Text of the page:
The religious diversity of our community is a gift. This opportunity to learn about traditions of those that differ from our own is a unique one. We have the great opportunity to model mutual respect and the shared values of care and justice in a world that too often closes doors before reaching out.

Thursday, February 19, 2009

Washington Post/Newsweek “On Faith” blog

The religious leaders on the panel are sent a new question each week. The question of this week is:

“Should a layperson read sacred texts alone, without the help of clergy or community? How do you read and study sacred texts?”
Mr. Kenneth Bowers, Secretary General of the National Spiritual Assembly of the Baha'is of the Unaited States, response by the folowing:

A Duty and Privilege to Investigate Truth

Both individual and group study of sacred scriptures are essential aspects of living a life of spiritual advancement and service to humanity. The Word of God has a dynamic effect on the mind and spirit when approached in a spirit of regular study, action and reflection. Bahá'ís consider the scriptures of the major religions of the world--including the Writings of Bahá'u'lláh, the Qur'an, the Old and New Testaments, and Buddhist and Hindu scriptures--as repositories of the Word of God and treasure houses of profound insights to be discovered and applied over a lifetime.

The Bahá'í Faith has no clergy, and the Founder of our Faith, Bahá'u'lláh, enjoined all believers to study the scriptures daily and reflect on their meaning and application to their daily lives. Bahá'u'lláh wrote: "Immerse yourselves in the ocean of My words, that ye may unravel its secrets, and discover all the pearls of wisdom that lie hid in its depths." By interacting with the Word of God, believers not only reach greater depths of understanding, but bring the scriptures to life by expressing them in their daily actions and moral choices.

Regular group study of the scriptures is also beneficial and complementary. Throughout the world, Bahá'ís host study circles for in-depth and systematic study of the scriptures. These study circles are facilitated by volunteer tutors, and participants learn together in a spirit of mutual support and respect. The group setting provides a network of support for taking the lessons gleaned from the scriptures and applying them to the challenges and opportunities that surround us each day--in our family life and parenting, in our work or professions, and in our service to our neighborhoods and communities.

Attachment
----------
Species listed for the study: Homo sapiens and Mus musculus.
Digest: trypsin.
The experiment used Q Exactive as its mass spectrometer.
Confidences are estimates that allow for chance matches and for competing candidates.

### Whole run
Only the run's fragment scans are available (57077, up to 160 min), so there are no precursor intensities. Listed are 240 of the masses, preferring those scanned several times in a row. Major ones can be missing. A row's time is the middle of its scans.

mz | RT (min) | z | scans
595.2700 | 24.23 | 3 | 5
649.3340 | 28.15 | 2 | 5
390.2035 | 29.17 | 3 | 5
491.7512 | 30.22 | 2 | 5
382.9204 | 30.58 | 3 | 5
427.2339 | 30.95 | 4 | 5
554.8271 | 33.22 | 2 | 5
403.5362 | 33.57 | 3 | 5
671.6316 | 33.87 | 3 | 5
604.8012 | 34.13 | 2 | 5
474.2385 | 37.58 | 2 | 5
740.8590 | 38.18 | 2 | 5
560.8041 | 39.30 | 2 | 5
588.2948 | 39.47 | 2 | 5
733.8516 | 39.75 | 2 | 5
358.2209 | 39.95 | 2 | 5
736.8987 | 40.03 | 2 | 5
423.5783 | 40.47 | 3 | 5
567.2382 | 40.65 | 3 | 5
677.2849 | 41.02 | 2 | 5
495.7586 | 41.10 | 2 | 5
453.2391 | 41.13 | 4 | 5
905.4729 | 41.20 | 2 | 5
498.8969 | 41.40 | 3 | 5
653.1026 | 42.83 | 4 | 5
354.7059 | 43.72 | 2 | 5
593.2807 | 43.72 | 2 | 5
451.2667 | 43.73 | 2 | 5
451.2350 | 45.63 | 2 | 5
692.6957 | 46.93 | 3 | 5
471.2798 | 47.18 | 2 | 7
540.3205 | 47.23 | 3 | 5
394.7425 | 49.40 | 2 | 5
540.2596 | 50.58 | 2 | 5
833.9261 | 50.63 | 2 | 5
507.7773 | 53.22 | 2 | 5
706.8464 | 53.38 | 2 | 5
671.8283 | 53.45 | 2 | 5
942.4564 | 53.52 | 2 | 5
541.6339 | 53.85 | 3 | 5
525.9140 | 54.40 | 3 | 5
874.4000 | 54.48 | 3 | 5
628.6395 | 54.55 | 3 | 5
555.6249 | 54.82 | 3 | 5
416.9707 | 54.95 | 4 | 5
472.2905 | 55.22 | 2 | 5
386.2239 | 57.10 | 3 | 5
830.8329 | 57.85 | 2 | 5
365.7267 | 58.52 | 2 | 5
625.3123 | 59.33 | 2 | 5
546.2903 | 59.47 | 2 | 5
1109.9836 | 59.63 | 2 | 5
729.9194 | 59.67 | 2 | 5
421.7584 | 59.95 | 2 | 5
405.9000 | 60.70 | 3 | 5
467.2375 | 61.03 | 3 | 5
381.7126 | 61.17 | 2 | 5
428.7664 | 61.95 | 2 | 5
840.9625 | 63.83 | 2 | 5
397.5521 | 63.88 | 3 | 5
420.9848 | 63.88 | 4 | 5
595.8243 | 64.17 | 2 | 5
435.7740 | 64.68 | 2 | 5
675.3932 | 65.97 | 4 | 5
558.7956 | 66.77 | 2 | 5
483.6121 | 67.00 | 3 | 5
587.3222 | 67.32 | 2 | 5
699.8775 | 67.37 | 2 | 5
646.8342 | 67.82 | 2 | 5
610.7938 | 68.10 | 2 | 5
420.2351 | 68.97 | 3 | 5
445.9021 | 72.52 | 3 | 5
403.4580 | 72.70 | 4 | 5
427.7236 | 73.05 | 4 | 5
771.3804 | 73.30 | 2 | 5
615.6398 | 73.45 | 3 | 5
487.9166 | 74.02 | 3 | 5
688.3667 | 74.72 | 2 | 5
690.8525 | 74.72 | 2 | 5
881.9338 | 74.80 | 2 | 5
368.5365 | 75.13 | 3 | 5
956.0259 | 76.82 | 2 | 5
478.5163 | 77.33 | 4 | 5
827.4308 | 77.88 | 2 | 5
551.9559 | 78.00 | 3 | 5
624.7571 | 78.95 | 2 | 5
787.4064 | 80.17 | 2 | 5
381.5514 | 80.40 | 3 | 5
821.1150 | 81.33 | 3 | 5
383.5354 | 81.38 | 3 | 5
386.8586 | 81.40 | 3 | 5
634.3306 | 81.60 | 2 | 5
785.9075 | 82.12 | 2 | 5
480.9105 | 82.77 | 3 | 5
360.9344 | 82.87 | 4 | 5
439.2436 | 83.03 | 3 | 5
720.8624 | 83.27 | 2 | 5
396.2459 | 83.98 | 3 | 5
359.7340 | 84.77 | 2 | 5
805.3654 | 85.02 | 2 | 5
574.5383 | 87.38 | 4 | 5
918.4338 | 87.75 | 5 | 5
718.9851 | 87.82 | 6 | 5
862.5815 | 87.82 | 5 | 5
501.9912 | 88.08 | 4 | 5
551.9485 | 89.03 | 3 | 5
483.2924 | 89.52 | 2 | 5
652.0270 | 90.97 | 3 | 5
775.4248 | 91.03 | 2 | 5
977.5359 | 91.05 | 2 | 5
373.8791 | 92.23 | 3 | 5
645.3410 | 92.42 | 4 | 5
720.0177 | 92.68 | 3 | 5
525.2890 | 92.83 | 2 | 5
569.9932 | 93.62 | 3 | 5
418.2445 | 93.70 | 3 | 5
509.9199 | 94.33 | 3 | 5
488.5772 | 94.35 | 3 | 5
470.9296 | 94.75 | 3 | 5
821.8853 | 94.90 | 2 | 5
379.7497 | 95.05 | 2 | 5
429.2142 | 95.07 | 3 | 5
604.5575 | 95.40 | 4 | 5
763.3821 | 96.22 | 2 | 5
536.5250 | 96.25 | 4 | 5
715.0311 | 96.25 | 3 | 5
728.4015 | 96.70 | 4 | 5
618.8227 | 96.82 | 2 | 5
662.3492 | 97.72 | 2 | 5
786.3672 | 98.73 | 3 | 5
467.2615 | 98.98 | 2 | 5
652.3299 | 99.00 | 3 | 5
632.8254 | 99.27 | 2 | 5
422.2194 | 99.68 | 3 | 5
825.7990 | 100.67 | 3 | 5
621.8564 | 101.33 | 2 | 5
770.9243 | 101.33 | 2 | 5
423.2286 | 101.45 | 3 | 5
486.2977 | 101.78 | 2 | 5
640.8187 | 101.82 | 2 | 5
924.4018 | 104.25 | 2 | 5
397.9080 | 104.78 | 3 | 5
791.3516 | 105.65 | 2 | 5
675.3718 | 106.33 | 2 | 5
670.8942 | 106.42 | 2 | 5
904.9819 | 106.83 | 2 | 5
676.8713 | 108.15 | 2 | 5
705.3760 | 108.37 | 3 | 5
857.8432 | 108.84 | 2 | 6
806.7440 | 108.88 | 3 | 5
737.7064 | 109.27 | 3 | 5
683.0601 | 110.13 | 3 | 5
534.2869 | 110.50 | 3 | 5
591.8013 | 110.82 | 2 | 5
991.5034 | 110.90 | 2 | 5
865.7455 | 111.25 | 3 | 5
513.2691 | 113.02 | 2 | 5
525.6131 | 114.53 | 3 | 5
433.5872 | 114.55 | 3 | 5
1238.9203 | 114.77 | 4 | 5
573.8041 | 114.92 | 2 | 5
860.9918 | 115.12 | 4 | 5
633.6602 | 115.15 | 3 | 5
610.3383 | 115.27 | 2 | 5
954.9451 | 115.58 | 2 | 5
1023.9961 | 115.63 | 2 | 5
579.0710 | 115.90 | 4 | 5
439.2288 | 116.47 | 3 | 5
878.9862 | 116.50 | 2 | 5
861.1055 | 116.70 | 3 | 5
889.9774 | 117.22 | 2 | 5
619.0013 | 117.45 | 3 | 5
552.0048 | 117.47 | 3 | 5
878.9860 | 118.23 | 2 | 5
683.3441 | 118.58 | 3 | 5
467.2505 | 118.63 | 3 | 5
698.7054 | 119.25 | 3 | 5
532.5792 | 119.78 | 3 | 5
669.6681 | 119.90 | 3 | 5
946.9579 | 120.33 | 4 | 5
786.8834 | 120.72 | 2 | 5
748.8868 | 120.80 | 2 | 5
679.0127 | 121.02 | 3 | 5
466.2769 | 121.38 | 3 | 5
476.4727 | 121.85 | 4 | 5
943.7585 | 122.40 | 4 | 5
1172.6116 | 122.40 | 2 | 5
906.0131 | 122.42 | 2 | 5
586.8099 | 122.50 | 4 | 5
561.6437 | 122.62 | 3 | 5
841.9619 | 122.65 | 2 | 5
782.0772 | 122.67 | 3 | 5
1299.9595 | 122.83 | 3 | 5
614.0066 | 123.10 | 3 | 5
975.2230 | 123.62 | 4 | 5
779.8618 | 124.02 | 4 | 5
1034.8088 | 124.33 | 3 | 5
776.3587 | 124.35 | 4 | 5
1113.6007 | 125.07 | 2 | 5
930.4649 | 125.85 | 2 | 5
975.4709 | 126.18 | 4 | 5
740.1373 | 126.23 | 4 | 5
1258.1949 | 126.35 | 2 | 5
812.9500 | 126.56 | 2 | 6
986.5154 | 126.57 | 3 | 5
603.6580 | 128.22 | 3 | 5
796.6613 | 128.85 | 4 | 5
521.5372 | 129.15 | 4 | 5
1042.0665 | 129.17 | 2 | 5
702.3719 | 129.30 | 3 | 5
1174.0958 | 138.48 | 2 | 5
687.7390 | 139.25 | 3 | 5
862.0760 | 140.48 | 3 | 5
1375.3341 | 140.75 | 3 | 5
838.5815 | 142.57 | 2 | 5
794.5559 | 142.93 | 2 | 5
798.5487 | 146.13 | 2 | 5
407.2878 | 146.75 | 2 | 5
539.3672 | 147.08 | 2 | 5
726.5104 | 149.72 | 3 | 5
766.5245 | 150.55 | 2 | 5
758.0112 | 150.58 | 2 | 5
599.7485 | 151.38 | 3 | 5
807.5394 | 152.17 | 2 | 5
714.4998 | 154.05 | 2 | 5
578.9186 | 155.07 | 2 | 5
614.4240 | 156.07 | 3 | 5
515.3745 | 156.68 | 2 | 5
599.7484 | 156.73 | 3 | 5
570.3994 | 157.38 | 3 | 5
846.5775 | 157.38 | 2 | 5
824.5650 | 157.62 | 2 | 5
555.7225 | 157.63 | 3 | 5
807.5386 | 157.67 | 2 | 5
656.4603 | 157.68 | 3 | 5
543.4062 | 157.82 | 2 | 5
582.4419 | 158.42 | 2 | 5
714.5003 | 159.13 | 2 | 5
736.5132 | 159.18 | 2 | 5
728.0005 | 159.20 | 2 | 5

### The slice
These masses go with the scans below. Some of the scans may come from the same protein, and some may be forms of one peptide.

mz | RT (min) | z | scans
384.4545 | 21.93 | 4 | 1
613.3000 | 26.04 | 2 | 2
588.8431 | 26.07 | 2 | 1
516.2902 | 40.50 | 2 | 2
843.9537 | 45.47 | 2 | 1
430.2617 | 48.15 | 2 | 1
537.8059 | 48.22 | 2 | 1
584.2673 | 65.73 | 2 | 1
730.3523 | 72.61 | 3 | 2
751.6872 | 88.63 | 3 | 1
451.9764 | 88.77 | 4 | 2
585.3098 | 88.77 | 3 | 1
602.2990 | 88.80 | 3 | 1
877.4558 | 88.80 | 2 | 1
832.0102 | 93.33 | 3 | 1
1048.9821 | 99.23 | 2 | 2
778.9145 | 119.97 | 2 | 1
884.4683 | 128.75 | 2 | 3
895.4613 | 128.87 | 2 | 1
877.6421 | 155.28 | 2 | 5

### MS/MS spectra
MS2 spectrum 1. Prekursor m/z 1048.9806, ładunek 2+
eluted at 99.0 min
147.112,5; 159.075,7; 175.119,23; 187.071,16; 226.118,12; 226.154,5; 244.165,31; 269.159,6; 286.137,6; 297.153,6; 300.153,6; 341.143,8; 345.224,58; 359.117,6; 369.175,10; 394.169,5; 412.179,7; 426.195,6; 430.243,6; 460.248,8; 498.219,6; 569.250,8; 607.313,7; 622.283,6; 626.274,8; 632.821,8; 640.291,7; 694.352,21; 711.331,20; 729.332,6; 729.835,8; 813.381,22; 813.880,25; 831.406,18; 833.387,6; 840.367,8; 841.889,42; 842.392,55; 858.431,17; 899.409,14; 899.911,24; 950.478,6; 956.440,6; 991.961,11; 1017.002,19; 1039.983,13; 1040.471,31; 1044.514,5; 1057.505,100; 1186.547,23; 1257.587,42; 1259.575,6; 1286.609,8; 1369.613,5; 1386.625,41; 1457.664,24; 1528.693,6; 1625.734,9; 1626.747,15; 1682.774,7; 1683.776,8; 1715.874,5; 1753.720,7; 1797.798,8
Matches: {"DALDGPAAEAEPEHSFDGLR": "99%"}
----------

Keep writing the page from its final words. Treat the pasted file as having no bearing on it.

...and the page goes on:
The Bahá'í approach to studying scriptures is thus flexible and emphasizes both personal and collective interaction with the Word of God. We each have the duty and privilege of independent investigation of truth using the faculties of discernment and understanding that each soul has been endowed with by God. Different insights and perspectives on the scriptures enrich the community, but no one's interpretation is considered authoritative or binding on others. Within the Bahá'í community, a diversity of understandings can flourish under a framework of elected Assemblies in which differences are resolved through consultation.

Engaging with the Word of God is a source of illumination, of gladness and comfort for the soul. Ultimately this is the touchstone for the proper study of scripture. Bahá'u'lláh wrote: "Should a person recite but a single verse from the Holy Writings in a spirit of joy and radiance, this would be better for him than reciting wearily all the Scriptures of God, the Help in Peril, the Self-Subsisting. Recite ye the verses of God in such measure that ye be not overtaken with fatigue or boredom. Burden not your souls so as to cause exhaustion and weigh them down, but rather endeavour to lighten them, that they may soar on the wings of revealed Verses unto the dawning-place of His signs. This is conducive to nearer access unto God, were ye to comprehend."

Saturday, December 27, 2008

Prayer for America